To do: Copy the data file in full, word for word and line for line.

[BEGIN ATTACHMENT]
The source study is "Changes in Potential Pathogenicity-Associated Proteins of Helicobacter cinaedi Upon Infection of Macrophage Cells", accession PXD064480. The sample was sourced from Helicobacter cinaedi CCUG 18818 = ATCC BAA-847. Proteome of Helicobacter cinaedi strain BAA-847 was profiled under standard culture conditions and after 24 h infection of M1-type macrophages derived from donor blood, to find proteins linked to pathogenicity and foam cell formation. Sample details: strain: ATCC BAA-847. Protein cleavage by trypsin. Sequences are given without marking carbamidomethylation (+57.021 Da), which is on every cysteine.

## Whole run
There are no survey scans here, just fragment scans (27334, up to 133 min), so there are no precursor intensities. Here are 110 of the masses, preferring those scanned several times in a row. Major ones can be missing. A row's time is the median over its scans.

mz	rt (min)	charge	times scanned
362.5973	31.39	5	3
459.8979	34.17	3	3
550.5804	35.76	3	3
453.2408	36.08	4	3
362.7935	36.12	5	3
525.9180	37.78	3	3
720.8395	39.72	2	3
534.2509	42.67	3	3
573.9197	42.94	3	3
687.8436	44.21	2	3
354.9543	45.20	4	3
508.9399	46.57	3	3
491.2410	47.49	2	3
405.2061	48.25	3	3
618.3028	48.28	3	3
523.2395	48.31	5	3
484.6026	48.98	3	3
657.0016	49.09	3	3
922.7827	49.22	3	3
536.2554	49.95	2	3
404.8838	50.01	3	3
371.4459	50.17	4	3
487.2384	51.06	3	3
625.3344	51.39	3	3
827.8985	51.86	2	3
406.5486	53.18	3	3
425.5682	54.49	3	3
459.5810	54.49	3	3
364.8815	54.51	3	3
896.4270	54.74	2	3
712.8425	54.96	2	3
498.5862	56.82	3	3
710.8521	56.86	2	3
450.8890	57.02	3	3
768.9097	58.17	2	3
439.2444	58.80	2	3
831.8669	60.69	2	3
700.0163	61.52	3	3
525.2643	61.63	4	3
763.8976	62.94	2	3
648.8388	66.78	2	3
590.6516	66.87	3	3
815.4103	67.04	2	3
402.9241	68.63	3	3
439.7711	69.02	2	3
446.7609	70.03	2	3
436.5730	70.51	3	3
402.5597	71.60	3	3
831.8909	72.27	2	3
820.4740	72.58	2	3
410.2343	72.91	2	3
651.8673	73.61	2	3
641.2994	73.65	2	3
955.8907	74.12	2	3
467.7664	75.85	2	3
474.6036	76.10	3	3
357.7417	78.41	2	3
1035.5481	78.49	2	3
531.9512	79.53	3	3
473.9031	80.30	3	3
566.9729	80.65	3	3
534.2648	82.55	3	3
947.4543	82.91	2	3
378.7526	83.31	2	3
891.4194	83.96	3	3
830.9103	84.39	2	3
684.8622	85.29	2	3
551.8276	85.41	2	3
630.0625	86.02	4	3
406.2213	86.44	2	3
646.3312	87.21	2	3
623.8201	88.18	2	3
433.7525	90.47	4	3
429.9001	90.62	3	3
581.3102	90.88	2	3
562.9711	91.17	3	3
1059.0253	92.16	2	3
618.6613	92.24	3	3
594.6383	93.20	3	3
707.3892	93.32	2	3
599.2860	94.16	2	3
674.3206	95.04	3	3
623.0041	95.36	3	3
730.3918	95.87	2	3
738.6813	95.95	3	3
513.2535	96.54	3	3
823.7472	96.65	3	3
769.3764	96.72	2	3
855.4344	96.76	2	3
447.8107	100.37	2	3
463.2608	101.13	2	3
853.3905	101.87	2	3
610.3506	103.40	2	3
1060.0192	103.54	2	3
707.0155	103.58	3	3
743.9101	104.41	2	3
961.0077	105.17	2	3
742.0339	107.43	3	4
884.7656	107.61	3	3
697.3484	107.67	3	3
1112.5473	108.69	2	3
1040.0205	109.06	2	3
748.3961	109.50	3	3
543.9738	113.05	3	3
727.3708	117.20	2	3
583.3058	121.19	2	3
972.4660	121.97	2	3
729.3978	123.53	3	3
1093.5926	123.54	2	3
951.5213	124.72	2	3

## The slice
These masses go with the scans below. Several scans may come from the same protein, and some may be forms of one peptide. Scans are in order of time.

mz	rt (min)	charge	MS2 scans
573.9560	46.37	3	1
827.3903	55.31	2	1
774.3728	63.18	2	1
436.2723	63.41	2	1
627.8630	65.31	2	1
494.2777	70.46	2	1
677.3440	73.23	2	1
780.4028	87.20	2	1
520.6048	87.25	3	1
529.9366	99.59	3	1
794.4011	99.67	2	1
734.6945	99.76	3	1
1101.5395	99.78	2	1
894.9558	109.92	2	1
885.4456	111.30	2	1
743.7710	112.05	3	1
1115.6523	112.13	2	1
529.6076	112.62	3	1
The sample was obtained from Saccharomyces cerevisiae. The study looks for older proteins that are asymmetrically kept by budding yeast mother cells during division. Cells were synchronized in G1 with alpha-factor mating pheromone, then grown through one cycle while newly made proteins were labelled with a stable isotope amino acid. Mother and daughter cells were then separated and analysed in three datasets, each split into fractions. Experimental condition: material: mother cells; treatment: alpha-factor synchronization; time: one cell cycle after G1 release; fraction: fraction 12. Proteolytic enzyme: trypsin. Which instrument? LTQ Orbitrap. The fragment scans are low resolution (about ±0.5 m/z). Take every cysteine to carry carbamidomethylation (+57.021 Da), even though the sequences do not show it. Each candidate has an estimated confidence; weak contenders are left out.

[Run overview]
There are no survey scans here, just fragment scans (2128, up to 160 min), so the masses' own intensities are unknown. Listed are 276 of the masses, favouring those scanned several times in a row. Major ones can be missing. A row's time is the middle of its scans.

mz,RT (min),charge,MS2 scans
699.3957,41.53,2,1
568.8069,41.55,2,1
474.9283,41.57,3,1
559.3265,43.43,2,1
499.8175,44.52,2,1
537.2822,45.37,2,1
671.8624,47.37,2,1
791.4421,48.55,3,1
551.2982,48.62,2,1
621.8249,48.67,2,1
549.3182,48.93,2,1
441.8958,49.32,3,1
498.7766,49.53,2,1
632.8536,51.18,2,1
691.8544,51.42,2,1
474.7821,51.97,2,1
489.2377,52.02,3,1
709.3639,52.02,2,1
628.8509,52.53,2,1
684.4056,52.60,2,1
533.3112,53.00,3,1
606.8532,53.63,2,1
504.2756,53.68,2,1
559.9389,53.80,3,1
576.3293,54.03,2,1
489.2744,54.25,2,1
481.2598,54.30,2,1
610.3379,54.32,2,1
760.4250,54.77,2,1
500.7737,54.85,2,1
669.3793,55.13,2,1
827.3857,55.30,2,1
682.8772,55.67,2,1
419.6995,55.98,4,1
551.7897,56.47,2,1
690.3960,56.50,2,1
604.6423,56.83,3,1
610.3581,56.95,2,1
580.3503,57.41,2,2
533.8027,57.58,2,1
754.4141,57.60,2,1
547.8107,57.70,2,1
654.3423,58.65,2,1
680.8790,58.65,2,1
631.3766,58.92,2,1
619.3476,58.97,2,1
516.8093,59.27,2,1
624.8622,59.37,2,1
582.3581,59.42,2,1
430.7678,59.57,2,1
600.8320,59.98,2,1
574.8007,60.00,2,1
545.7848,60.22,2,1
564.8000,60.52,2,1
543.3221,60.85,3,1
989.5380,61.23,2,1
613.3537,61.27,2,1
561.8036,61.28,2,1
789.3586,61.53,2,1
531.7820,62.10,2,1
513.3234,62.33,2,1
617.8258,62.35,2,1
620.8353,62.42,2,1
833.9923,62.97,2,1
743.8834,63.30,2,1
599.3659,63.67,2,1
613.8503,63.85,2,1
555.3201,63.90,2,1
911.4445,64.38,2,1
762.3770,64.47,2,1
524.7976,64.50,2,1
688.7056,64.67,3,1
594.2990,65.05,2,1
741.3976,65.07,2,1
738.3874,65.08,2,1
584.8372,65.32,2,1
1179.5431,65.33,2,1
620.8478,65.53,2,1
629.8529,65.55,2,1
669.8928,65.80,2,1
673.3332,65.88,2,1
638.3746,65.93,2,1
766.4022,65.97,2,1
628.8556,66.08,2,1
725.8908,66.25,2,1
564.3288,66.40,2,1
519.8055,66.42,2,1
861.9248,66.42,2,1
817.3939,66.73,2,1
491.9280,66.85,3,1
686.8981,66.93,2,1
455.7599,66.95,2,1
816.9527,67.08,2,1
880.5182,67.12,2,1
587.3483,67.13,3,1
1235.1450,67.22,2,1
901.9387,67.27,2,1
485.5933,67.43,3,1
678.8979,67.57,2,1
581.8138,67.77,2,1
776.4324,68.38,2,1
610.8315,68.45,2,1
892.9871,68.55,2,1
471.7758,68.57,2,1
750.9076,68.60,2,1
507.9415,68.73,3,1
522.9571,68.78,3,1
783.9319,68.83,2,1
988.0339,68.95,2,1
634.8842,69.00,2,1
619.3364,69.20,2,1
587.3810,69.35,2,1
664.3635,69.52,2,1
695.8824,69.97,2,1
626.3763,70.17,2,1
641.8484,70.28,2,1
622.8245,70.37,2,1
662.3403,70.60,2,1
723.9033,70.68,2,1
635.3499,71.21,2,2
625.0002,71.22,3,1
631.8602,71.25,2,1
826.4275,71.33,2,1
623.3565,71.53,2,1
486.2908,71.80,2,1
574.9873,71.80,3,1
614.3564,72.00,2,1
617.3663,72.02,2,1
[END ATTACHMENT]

The source study is "Changes in Potential Pathogenicity-Associated Proteins of Helicobacter cinaedi Upon Infection of Macrophage Cells", accession PXD064480. The sample was sourced from Helicobacter cinaedi CCUG 18818 = ATCC BAA-847. Proteome of Helicobacter cinaedi strain BAA-847 was profiled under standard culture conditions and after 24 h infection of M1-type macrophages derived from donor blood, to find proteins linked to pathogenicity and foam cell formation. Sample details: strain: ATCC BAA-847. Protein cleavage by trypsin. Sequences are given without marking carbamidomethylation (+57.021 Da), which is on every cysteine.

## Whole run
There are no survey scans here, just fragment scans (27334, up to 133 min), so there are no precursor intensities. Here are 110 of the masses, preferring those scanned several times in a row. Major ones can be missing. A row's time is the median over its scans.

mz	rt (min)	charge	times scanned
362.5973	31.39	5	3
459.8979	34.17	3	3
550.5804	35.76	3	3
453.2408	36.08	4	3
362.7935	36.12	5	3
525.9180	37.78	3	3
720.8395	39.72	2	3
534.2509	42.67	3	3
573.9197	42.94	3	3
687.8436	44.21	2	3
354.9543	45.20	4	3
508.9399	46.57	3	3
491.2410	47.49	2	3
405.2061	48.25	3	3
618.3028	48.28	3	3
523.2395	48.31	5	3
484.6026	48.98	3	3
657.0016	49.09	3	3
922.7827	49.22	3	3
536.2554	49.95	2	3
404.8838	50.01	3	3
371.4459	50.17	4	3
487.2384	51.06	3	3
625.3344	51.39	3	3
827.8985	51.86	2	3
406.5486	53.18	3	3
425.5682	54.49	3	3
459.5810	54.49	3	3
364.8815	54.51	3	3
896.4270	54.74	2	3
712.8425	54.96	2	3
498.5862	56.82	3	3
710.8521	56.86	2	3
450.8890	57.02	3	3
768.9097	58.17	2	3
439.2444	58.80	2	3
831.8669	60.69	2	3
700.0163	61.52	3	3
525.2643	61.63	4	3
763.8976	62.94	2	3
648.8388	66.78	2	3
590.6516	66.87	3	3
815.4103	67.04	2	3
402.9241	68.63	3	3
439.7711	69.02	2	3
446.7609	70.03	2	3
436.5730	70.51	3	3
402.5597	71.60	3	3
831.8909	72.27	2	3
820.4740	72.58	2	3
410.2343	72.91	2	3
651.8673	73.61	2	3
641.2994	73.65	2	3
955.8907	74.12	2	3
467.7664	75.85	2	3
474.6036	76.10	3	3
357.7417	78.41	2	3
1035.5481	78.49	2	3
531.9512	79.53	3	3
473.9031	80.30	3	3
566.9729	80.65	3	3
534.2648	82.55	3	3
947.4543	82.91	2	3
378.7526	83.31	2	3
891.4194	83.96	3	3
830.9103	84.39	2	3
684.8622	85.29	2	3
551.8276	85.41	2	3
630.0625	86.02	4	3
406.2213	86.44	2	3
646.3312	87.21	2	3
623.8201	88.18	2	3
433.7525	90.47	4	3
429.9001	90.62	3	3
581.3102	90.88	2	3
562.9711	91.17	3	3
1059.0253	92.16	2	3
618.6613	92.24	3	3
594.6383	93.20	3	3
707.3892	93.32	2	3
599.2860	94.16	2	3
674.3206	95.04	3	3
623.0041	95.36	3	3
730.3918	95.87	2	3
738.6813	95.95	3	3
513.2535	96.54	3	3
823.7472	96.65	3	3
769.3764	96.72	2	3
855.4344	96.76	2	3
447.8107	100.37	2	3
463.2608	101.13	2	3
853.3905	101.87	2	3
610.3506	103.40	2	3
1060.0192	103.54	2	3
707.0155	103.58	3	3
743.9101	104.41	2	3
961.0077	105.17	2	3
742.0339	107.43	3	4
884.7656	107.61	3	3
697.3484	107.67	3	3
1112.5473	108.69	2	3
1040.0205	109.06	2	3
748.3961	109.50	3	3
543.9738	113.05	3	3
727.3708	117.20	2	3
583.3058	121.19	2	3
972.4660	121.97	2	3
729.3978	123.53	3	3
1093.5926	123.54	2	3
951.5213	124.72	2	3

## The slice
These masses go with the scans below. Several scans may come from the same protein, and some may be forms of one peptide. Scans are in order of time.

mz	rt (min)	charge	MS2 scans
573.9560	46.37	3	1
827.3903	55.31	2	1
774.3728	63.18	2	1
436.2723	63.41	2	1
627.8630	65.31	2	1
494.2777	70.46	2	1
677.3440	73.23	2	1
780.4028	87.20	2	1
520.6048	87.25	3	1
529.9366	99.59	3	1
794.4011	99.67	2	1
734.6945	99.76	3	1
1101.5395	99.78	2	1
894.9558	109.92	2	1
885.4456	111.30	2	1
743.7710	112.05	3	1
1115.6523	112.13	2	1
529.6076	112.62	3	1
The sample was obtained from Saccharomyces cerevisiae. The study looks for older proteins that are asymmetrically kept by budding yeast mother cells during division. Cells were synchronized in G1 with alpha-factor mating pheromone, then grown through one cycle while newly made proteins were labelled with a stable isotope amino acid. Mother and daughter cells were then separated and analysed in three datasets, each split into fractions. Experimental condition: material: mother cells; treatment: alpha-factor synchronization; time: one cell cycle after G1 release; fraction: fraction 12. Proteolytic enzyme: trypsin. Which instrument? LTQ Orbitrap. The fragment scans are low resolution (about ±0.5 m/z). Take every cysteine to carry carbamidomethylation (+57.021 Da), even though the sequences do not show it. Each candidate has an estimated confidence; weak contenders are left out.

[Run overview]
There are no survey scans here, just fragment scans (2128, up to 160 min), so the masses' own intensities are unknown. Listed are 276 of the masses, favouring those scanned several times in a row. Major ones can be missing. A row's time is the middle of its scans.

mz,RT (min),charge,MS2 scans
699.3957,41.53,2,1
568.8069,41.55,2,1
474.9283,41.57,3,1
559.3265,43.43,2,1
499.8175,44.52,2,1
537.2822,45.37,2,1
671.8624,47.37,2,1
791.4421,48.55,3,1
551.2982,48.62,2,1
621.8249,48.67,2,1
549.3182,48.93,2,1
441.8958,49.32,3,1
498.7766,49.53,2,1
632.8536,51.18,2,1
691.8544,51.42,2,1
474.7821,51.97,2,1
489.2377,52.02,3,1
709.3639,52.02,2,1
628.8509,52.53,2,1
684.4056,52.60,2,1
533.3112,53.00,3,1
606.8532,53.63,2,1
504.2756,53.68,2,1
559.9389,53.80,3,1
576.3293,54.03,2,1
489.2744,54.25,2,1
481.2598,54.30,2,1
610.3379,54.32,2,1
760.4250,54.77,2,1
500.7737,54.85,2,1
669.3793,55.13,2,1
827.3857,55.30,2,1
682.8772,55.67,2,1
419.6995,55.98,4,1
551.7897,56.47,2,1
690.3960,56.50,2,1
604.6423,56.83,3,1
610.3581,56.95,2,1
580.3503,57.41,2,2
533.8027,57.58,2,1
754.4141,57.60,2,1
547.8107,57.70,2,1
654.3423,58.65,2,1
680.8790,58.65,2,1
631.3766,58.92,2,1
619.3476,58.97,2,1
516.8093,59.27,2,1
624.8622,59.37,2,1
582.3581,59.42,2,1
430.7678,59.57,2,1
600.8320,59.98,2,1
574.8007,60.00,2,1
545.7848,60.22,2,1
564.8000,60.52,2,1
543.3221,60.85,3,1
989.5380,61.23,2,1
613.3537,61.27,2,1
561.8036,61.28,2,1
789.3586,61.53,2,1
531.7820,62.10,2,1
513.3234,62.33,2,1
617.8258,62.35,2,1
620.8353,62.42,2,1
833.9923,62.97,2,1
743.8834,63.30,2,1
599.3659,63.67,2,1
613.8503,63.85,2,1
555.3201,63.90,2,1
911.4445,64.38,2,1
762.3770,64.47,2,1
524.7976,64.50,2,1
688.7056,64.67,3,1
594.2990,65.05,2,1
741.3976,65.07,2,1
738.3874,65.08,2,1
584.8372,65.32,2,1
1179.5431,65.33,2,1
620.8478,65.53,2,1
629.8529,65.55,2,1
669.8928,65.80,2,1
673.3332,65.88,2,1
638.3746,65.93,2,1
766.4022,65.97,2,1
628.8556,66.08,2,1
725.8908,66.25,2,1
564.3288,66.40,2,1
519.8055,66.42,2,1
861.9248,66.42,2,1
817.3939,66.73,2,1
491.9280,66.85,3,1
686.8981,66.93,2,1
455.7599,66.95,2,1
816.9527,67.08,2,1
880.5182,67.12,2,1
587.3483,67.13,3,1
1235.1450,67.22,2,1
901.9387,67.27,2,1
485.5933,67.43,3,1
678.8979,67.57,2,1
581.8138,67.77,2,1
776.4324,68.38,2,1
610.8315,68.45,2,1
892.9871,68.55,2,1
471.7758,68.57,2,1
750.9076,68.60,2,1
507.9415,68.73,3,1
522.9571,68.78,3,1
783.9319,68.83,2,1
988.0339,68.95,2,1
634.8842,69.00,2,1
619.3364,69.20,2,1
587.3810,69.35,2,1
664.3635,69.52,2,1
695.8824,69.97,2,1
626.3763,70.17,2,1
641.8484,70.28,2,1
622.8245,70.37,2,1
662.3403,70.60,2,1
723.9033,70.68,2,1
635.3499,71.21,2,2
625.0002,71.22,3,1
631.8602,71.25,2,1
826.4275,71.33,2,1
623.3565,71.53,2,1
486.2908,71.80,2,1
574.9873,71.80,3,1
614.3564,72.00,2,1
617.3663,72.02,2,1